New research suggests that when one part of our language network breaks down, the system has the ability to reroute itself.
Tools from the graph theory branch of mathematics can be applied to human memory, Michael S. Vitevitch says. The aim is to understand how words are stored in memory, because it may help explain why many brain trauma patients are able to recover language skills after a stroke or other trauma.
Michael S. Vitevitch is associate professor of psychology at the University of Kansas. He is also affiliated with the university’s Life Span Institute.
He is one of 146 scientists from 20 academic departments affiliated with the Life Span Institute, one of the largest research and development programs in the USA for the prevention and treatment of developmental disabilities.
Vitevitch’s work, which employs tools used by physicists and computer scientists to map the complex system of words in the human brain, will be published in the April issue of the Journal of Speech-Language-Hearing Research.
“Think of the diagram of flights you see in an in-flight magazine,” Vitevitch said. “In bad weather, one or two airports may be shut down but the entire system doesn’t come to a halt. You can take out parts of the system but other parts pick up the slack.”
A cognitive psychologist, Vitevitch has long studied the mental lexicon – how words are stored and retrieved in the human brain. Though a dictionary approaches words alphabetically, research suggests that the brain organizes words differently – by sound, by word meaning or by a combination of sound and meaning.
Intrigued by a new area called “the science of networks,” Vitevitch recently turned to the work of scientists in other disciplines who are using graph theory to illustrate how other complex systems work.
“Graph theory or network science are mathematical ways of looking at things – whether ecosystems, flight patterns, the Internet or social interactions,” Vitevitch said. “Some systems are randomly assembled and some are very structured, like atoms in a crystal.”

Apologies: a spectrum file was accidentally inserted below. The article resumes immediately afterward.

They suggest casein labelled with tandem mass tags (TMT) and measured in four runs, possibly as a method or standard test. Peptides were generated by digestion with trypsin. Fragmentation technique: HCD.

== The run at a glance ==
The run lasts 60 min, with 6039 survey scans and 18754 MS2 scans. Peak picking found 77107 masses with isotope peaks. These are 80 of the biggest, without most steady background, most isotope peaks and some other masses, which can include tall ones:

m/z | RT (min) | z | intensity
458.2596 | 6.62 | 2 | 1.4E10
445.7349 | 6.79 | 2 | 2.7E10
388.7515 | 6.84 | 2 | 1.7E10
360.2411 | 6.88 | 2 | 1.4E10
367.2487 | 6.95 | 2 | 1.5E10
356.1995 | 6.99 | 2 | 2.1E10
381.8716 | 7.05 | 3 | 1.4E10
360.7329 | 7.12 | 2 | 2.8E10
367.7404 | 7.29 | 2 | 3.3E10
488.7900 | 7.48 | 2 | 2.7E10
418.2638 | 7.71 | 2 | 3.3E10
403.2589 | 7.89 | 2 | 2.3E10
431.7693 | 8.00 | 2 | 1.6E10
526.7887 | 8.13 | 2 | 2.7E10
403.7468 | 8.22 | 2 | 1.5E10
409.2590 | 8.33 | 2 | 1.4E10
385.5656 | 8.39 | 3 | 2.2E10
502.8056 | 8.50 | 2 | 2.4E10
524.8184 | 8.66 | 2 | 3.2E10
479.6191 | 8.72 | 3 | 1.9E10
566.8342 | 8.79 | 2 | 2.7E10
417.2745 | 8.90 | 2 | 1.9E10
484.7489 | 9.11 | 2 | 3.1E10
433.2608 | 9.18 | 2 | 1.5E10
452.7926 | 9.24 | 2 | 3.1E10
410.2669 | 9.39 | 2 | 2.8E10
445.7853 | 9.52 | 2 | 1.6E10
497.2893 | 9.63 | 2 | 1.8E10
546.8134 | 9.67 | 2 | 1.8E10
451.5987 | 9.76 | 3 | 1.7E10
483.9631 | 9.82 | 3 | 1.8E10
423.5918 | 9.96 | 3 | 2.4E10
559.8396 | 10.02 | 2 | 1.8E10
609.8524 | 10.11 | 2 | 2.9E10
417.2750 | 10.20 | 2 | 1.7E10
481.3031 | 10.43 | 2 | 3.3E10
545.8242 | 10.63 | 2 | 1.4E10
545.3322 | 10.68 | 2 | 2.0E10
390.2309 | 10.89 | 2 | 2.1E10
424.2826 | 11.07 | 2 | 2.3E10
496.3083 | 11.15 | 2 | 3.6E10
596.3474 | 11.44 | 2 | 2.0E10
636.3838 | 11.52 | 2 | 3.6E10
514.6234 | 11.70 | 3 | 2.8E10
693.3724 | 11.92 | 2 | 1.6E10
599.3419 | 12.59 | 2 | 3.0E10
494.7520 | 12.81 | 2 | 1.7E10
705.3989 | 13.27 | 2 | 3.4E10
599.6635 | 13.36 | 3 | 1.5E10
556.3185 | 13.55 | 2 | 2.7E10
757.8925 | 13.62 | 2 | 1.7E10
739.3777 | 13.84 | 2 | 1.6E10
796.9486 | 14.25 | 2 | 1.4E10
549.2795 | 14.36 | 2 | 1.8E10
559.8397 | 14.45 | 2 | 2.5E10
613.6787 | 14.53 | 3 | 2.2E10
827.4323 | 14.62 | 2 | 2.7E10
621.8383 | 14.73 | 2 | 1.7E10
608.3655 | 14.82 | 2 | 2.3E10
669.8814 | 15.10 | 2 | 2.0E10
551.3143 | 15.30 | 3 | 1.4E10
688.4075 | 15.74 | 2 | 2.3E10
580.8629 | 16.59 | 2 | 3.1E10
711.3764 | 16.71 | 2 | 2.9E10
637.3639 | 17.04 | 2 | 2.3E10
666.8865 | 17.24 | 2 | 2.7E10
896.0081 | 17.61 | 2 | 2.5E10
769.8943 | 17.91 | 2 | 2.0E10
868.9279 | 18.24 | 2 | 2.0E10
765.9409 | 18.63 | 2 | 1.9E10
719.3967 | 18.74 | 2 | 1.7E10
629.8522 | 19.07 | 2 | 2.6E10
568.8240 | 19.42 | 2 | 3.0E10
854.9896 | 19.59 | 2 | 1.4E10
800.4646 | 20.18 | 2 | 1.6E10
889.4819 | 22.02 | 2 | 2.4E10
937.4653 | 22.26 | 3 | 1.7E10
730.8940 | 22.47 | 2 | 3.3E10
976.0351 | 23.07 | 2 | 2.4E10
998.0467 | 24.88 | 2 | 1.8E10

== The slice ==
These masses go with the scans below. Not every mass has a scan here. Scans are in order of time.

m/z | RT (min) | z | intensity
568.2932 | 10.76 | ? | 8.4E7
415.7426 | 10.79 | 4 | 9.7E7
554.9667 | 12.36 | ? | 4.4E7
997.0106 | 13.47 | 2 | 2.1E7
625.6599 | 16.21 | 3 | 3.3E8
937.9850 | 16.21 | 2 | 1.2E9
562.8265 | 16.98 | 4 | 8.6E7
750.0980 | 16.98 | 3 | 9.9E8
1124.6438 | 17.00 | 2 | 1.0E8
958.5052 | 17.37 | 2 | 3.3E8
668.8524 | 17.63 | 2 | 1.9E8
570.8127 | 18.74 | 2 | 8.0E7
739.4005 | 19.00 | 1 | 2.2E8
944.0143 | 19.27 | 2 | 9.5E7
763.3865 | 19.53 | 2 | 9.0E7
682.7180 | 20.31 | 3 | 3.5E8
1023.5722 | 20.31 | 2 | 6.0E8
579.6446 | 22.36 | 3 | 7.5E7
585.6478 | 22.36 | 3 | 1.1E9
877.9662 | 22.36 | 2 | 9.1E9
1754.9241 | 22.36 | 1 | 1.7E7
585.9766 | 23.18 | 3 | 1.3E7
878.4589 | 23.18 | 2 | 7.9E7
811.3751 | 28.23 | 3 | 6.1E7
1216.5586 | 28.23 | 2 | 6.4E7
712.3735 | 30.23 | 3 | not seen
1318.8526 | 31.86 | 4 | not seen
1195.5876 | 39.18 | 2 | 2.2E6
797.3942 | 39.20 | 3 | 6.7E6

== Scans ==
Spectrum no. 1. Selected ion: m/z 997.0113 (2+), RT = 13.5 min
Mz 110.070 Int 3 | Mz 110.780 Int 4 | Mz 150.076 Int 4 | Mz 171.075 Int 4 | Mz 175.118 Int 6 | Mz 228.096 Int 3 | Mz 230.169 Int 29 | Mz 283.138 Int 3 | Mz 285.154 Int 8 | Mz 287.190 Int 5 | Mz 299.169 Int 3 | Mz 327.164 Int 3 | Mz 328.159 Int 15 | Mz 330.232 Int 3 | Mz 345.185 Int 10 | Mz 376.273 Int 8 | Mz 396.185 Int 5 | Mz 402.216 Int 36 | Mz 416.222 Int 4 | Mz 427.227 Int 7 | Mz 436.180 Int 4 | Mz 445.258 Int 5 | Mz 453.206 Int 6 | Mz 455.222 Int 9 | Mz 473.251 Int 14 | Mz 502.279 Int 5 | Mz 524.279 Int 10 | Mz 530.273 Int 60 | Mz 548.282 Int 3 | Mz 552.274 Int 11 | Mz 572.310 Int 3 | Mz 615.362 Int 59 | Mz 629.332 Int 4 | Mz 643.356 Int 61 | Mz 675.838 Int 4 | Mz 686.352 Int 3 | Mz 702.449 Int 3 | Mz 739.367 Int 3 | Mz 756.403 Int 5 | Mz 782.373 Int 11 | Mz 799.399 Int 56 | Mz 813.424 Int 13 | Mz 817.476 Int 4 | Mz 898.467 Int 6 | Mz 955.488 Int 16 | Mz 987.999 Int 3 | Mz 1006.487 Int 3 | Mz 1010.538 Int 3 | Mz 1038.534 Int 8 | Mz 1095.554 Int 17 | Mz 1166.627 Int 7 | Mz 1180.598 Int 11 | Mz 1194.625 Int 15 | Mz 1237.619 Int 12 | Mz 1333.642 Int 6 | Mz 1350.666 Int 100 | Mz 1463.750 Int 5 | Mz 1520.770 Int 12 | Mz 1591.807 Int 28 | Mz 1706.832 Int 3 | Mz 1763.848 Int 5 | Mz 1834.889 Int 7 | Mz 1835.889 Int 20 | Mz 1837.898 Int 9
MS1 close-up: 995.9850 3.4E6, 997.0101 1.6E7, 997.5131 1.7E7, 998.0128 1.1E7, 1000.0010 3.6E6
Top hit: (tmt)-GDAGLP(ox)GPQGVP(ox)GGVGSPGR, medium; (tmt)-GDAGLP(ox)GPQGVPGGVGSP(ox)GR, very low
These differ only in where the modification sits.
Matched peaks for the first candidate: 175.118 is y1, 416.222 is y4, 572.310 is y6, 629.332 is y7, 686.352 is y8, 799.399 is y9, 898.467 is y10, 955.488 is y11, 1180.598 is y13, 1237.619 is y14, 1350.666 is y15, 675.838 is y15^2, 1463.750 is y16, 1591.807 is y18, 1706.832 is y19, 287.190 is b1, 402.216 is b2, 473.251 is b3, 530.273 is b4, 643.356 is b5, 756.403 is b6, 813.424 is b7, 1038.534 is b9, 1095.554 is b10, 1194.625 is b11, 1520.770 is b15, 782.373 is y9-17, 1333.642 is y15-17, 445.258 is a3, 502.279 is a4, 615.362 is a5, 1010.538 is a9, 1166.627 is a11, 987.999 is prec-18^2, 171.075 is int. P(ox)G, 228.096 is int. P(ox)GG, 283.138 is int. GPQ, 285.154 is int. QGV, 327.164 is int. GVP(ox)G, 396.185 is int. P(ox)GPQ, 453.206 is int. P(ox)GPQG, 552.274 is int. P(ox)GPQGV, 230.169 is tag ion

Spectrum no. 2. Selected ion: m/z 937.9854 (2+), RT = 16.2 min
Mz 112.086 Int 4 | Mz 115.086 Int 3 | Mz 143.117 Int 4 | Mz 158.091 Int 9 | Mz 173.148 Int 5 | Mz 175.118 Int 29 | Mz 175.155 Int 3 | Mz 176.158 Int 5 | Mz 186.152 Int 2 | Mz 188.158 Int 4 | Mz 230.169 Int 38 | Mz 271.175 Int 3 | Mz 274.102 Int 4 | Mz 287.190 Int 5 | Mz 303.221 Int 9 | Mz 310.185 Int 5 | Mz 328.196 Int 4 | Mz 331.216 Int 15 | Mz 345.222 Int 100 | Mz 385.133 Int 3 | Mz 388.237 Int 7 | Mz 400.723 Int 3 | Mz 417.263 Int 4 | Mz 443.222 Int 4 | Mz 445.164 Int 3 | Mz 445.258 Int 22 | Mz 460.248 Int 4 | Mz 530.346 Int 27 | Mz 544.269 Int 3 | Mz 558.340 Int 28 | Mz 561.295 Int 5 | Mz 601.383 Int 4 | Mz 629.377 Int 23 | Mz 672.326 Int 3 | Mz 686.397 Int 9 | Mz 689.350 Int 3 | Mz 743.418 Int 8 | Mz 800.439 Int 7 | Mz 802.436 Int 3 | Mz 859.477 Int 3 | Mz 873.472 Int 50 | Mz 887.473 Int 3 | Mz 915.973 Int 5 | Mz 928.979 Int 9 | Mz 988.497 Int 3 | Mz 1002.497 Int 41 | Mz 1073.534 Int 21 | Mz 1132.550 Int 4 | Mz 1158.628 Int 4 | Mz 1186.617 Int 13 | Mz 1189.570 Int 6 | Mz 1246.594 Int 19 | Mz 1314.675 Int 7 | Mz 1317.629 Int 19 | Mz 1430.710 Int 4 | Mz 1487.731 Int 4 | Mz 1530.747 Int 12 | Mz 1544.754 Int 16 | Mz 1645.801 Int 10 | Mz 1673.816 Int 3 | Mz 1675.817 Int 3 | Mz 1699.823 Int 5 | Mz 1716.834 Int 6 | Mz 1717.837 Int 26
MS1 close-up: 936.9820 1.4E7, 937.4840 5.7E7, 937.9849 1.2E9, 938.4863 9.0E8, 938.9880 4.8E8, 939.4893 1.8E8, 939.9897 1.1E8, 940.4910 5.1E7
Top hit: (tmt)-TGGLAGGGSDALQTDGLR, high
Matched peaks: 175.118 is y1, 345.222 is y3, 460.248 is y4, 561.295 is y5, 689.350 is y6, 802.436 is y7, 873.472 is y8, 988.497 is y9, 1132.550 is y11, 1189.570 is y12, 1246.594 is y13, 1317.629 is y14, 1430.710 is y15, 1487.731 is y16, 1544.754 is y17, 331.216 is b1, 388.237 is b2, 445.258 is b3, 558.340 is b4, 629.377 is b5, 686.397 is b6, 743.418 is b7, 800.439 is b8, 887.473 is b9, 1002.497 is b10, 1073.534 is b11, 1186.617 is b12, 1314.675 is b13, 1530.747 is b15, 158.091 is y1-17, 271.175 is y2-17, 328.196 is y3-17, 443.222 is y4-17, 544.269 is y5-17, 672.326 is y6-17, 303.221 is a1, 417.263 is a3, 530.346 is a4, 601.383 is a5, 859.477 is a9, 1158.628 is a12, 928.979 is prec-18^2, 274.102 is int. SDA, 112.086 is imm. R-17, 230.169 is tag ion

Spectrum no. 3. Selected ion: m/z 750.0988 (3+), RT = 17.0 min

Using the network analysis and illustration program Pajek, Vitevitch entered a database of about 20,000 English words, slightly more than the average vocabulary of an adult native English speaker. Nodes in the network represented individual words. A link connected two nodes if the words were “phonological neighbors” (if they sounded alike). For example, the nodes hat, cut, cap and scat were connected to the node cat.
What Vitevitch found is that some nodes had many connections but most had only a handful.
“This disparity is a good thing,” Vitevitch said. “Short cuts are available from one end of this huge system to another.”
Returning to the analogy of airline travel, Vitevitch said the ability to bypass major hubs enables the system as a whole to keep functioning “even when things slow down.”
The path the network takes and how nodes are clustered in Vitevitch’s illustration show that the mental lexicon has “small-world characteristics,” also known as “six degrees of separation.” This now well-known theory, popularized in the 1970s, maintains that it is a small world, and each person is only six people away from everyone else on the planet.
“The small-world phenomenon has been the subject of much attention from mathematicians, physicists and computer scientists who study networks among collaborators, friends or Web pages on the Internet,” Vitevitch said. “Small-world networks tend to resist damage and disease and are very good at spreading information.”
The graph perspective holds promise for additional work in the mental lexicon, Vitevitch said, which will help researchers understand language development and processing. The small-world quality of language also may explain why word processing is so robust. “You may lose an individual connection but the system doesn’t entirely collapse.”